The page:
Amateur wildlife photographer Mike Lowell expected to run into swarming mosquitoes and other pests on a recent trip to the Amazon rain forest...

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CHARLOTTE, N.C. — Amateur wildlife photographer Mike Lowell expected to run into swarming mosquitoes and other pests on a recent trip to the Amazon rain forest. He left his insect spray at home and replaced it with a suitcase full of bug-repellent clothes.

Lowell, 29, a police officer from the suburbs of Tampa, Fla., was eager to test the new armor built right into fabric used for shirts, pants, socks and other clothing.

The technology was developed by a small North Carolina company, Buzz Off Insect Shield, which infuses an insect-repellent chemical into clothing sold by upscale outdoor retailers such as L.L. Bean and Orvis, and through

“I heard about it and I was little skeptical, but I decided to give it a try,” Lowell said. “I figured if it didn’t work I would chalk it up to experience.”

Before he left for the rain forests of Ecuador, Lowell purchased several safari shirts, socks and jungle pants.

“They worked great,” he said in a telephone interview. “I could walk around during the day with my sleeves rolled up. And I was able to lay down in the mud and take pictures without having any ants or weird bugs crawling on me.”

Richard Lane, president and founder of Buzz Off Insect Shield, begun developing bugproof clothes in 1996, and the Environmental Protection Agency gave its approval in 2003. The technology also passed muster by the U.S. military after rigorous field tests.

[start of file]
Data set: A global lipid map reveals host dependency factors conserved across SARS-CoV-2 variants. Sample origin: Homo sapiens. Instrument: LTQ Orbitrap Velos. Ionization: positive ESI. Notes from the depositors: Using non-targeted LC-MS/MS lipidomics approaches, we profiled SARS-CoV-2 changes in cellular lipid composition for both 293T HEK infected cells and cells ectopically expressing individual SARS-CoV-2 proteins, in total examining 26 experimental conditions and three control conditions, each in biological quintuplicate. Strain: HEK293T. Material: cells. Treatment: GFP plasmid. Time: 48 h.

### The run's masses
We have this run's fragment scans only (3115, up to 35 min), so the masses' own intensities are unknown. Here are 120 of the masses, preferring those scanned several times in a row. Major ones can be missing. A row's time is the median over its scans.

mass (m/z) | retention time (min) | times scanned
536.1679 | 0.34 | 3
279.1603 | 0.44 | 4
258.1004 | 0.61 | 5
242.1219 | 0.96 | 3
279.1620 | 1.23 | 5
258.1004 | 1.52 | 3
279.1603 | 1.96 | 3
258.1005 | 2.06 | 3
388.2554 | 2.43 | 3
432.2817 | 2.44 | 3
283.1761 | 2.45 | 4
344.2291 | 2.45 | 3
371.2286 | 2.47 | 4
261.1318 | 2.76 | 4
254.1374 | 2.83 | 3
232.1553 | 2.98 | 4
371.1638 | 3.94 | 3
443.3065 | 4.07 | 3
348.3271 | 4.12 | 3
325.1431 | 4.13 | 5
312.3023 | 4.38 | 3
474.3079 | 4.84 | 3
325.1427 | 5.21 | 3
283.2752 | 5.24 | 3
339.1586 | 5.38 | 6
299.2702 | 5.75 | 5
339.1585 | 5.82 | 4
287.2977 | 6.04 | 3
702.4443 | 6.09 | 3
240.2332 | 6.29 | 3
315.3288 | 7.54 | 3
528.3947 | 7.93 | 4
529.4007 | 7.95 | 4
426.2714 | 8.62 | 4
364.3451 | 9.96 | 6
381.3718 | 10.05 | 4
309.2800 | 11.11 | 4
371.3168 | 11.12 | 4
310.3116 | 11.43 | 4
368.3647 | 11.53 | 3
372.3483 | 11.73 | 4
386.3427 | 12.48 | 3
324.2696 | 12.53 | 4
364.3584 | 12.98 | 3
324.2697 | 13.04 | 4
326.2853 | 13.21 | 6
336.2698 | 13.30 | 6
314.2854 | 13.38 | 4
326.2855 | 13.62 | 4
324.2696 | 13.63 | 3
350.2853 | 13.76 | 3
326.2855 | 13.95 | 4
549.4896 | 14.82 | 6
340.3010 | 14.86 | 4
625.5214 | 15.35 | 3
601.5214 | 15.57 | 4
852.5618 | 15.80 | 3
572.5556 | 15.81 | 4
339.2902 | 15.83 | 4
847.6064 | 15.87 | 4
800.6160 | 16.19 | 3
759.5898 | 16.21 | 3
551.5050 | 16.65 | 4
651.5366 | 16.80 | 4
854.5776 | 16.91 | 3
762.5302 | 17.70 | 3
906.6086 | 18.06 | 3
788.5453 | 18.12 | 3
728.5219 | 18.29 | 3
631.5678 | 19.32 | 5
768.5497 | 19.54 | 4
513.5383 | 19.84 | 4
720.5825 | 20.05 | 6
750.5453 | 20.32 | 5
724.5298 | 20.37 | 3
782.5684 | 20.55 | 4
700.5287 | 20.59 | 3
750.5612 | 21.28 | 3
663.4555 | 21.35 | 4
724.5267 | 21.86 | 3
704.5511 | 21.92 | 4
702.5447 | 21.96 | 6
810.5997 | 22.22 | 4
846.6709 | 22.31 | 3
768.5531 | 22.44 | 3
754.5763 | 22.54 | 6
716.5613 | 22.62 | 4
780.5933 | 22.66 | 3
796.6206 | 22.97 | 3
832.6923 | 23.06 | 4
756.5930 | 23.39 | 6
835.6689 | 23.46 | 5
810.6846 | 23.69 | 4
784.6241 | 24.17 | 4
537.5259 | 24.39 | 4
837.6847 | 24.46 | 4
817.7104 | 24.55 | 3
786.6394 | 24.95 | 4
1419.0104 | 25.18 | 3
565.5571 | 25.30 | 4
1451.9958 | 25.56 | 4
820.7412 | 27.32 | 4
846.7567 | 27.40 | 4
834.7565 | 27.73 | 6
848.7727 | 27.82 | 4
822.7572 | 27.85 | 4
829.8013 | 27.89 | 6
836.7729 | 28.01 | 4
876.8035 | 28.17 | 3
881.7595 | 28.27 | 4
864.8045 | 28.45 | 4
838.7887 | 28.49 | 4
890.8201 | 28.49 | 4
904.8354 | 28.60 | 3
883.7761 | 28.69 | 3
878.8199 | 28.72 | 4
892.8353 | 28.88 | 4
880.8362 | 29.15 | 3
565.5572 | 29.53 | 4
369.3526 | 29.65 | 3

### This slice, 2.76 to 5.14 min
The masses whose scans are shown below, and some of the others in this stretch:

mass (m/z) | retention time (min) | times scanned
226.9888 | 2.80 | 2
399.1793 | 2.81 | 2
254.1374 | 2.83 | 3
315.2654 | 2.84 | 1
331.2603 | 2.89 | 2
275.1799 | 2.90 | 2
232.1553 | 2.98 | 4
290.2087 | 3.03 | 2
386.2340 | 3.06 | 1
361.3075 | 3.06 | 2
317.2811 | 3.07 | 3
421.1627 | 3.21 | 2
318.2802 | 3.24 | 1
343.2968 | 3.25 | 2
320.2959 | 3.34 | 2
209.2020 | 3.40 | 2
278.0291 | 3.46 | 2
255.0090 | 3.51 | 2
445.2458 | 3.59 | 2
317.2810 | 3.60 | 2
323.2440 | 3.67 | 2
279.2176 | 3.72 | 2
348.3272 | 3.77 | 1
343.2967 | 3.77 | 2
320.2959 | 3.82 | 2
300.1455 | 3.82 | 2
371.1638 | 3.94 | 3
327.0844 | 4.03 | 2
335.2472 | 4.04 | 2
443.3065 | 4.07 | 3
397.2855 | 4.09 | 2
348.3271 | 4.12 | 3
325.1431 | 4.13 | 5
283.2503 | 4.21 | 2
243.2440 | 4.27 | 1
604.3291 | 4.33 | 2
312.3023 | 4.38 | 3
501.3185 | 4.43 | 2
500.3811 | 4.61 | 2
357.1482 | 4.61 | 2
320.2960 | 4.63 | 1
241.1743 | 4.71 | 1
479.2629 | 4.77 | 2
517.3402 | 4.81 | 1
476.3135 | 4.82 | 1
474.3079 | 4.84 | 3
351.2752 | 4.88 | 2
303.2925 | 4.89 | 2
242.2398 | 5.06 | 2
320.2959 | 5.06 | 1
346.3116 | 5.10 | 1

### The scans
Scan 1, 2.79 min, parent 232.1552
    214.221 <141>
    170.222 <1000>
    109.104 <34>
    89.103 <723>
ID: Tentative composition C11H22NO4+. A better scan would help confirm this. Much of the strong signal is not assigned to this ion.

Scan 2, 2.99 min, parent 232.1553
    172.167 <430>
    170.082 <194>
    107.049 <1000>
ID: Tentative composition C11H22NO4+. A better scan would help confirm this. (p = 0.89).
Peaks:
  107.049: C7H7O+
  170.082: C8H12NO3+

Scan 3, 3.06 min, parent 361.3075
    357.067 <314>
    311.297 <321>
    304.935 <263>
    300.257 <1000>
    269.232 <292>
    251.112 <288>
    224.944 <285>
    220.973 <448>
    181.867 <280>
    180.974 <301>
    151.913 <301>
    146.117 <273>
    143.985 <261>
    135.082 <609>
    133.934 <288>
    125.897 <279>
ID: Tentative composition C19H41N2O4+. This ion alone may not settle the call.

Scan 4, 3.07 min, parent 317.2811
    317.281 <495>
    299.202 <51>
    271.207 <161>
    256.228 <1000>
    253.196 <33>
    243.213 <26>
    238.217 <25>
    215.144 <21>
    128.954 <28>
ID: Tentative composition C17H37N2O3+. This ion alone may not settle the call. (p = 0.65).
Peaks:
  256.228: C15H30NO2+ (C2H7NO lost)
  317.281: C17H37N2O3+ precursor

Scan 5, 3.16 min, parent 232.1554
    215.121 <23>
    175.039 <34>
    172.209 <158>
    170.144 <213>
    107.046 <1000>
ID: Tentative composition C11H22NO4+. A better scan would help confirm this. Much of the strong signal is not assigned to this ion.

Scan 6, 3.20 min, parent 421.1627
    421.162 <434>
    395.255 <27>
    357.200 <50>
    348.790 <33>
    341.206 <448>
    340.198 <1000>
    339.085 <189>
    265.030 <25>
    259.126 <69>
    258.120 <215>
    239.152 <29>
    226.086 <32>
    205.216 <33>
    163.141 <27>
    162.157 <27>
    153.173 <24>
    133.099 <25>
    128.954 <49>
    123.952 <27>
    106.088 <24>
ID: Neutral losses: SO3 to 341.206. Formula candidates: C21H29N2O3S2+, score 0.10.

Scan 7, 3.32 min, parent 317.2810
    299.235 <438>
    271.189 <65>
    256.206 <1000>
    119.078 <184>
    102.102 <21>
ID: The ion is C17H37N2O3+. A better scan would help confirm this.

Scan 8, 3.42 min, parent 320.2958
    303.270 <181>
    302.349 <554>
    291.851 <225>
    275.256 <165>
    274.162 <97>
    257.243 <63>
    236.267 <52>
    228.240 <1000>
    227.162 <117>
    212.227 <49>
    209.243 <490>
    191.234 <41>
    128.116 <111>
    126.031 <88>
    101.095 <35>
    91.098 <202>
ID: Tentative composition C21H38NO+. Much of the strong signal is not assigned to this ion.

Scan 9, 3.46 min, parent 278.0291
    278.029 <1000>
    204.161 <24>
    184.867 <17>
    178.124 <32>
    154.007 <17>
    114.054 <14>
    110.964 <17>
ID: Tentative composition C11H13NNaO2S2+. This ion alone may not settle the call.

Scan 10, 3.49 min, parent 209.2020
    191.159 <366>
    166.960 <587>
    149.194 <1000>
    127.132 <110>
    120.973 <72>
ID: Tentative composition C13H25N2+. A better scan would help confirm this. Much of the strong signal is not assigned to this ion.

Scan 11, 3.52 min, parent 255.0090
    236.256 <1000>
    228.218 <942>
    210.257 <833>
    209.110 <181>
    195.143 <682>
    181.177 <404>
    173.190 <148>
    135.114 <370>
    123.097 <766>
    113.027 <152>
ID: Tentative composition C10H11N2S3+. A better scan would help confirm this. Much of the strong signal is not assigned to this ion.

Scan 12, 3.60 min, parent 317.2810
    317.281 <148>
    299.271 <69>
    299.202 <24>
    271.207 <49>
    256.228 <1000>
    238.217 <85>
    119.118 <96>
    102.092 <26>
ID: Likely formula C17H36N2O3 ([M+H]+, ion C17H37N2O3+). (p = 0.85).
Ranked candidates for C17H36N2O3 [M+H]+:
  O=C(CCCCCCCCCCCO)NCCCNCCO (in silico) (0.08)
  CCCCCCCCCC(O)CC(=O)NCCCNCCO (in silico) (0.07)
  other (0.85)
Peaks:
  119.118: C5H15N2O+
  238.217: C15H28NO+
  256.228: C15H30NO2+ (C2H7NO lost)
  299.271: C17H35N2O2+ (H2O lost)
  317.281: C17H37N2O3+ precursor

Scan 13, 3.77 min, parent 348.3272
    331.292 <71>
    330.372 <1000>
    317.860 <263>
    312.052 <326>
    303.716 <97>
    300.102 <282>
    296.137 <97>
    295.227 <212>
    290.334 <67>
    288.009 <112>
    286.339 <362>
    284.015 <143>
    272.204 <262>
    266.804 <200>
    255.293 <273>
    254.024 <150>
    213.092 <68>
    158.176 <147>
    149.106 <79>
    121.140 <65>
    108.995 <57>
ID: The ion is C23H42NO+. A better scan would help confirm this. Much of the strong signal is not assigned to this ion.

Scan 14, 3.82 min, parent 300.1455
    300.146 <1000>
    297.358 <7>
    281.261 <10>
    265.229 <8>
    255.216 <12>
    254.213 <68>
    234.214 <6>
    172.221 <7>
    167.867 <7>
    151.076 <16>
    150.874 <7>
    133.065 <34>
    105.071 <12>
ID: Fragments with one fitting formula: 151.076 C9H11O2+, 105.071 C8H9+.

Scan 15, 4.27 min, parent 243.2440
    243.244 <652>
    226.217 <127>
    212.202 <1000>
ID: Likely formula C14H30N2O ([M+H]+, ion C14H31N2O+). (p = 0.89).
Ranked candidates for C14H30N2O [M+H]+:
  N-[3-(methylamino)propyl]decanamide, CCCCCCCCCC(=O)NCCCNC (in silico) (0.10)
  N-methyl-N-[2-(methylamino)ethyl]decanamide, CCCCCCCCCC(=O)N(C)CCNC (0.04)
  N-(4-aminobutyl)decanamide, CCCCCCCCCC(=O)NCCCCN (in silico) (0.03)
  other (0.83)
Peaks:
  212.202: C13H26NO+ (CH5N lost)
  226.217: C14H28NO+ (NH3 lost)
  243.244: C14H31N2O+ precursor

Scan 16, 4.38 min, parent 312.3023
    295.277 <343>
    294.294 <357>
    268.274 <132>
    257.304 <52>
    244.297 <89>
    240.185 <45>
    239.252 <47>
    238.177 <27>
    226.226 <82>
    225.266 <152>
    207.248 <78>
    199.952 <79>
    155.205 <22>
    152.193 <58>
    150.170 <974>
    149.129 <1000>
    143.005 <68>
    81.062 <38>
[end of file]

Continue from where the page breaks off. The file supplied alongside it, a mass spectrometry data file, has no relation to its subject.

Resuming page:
Unlike mass spraying of now-banned chemicals to control insects, the company’s technology is almost imperceptible.

Buzz Off uses permethrin, a synthetic version of a natural insect repellent found in some chrysanthemums. The repellent is bound to the fibers of each garment.

The treatment leaves the fabric “a little softer and more comfortable,” Lane said. The repellent lasts up to 25 washes, according to the company.

The clothing is part of a growing trend in the U.S. textile industry to develop niche fabrics that can resist fire, repel stains or drive away bugs.

Such ventures are needed at a time that U.S. textile companies are closing and cutting jobs, industry experts say. Recent figures from the U.S. Bureau of Labor Statistics show that North Carolina’s textile and apparel industry has lost more than 160,000 jobs since 1994.

Buzz Off does not produce the garments. Instead, it joins with other companies, including L.L. Bean, Orvis, Ex Officio and Bass Pro Shops. Those firms ship their garments to Buzz Off’s plant in Greensboro, where they are treated and shipped to retail outlets around the country.

The Orvis and Ex Officio Buzz Off lines include pants, shorts, shirts and socks for both men and women. Ex Officio also has a children’s line.

At a store in Charlotte, a long-sleeve men’s shirt treated by Lane’s company sells for $84 and polo shirts have a price tag of $59. Pants sell for $74.

The privately held company has about 100 employees. Lane declined to provide details on company sales or profits.

Lane dismissed the notion that his product won’t last.

“Unless you think not being annoyed by insects is a fad,” he said. “It doesn’t matter if we are selling to forest rangers who are fighting black flies in Maine or to sportsmen in the bayous of Louisiana.”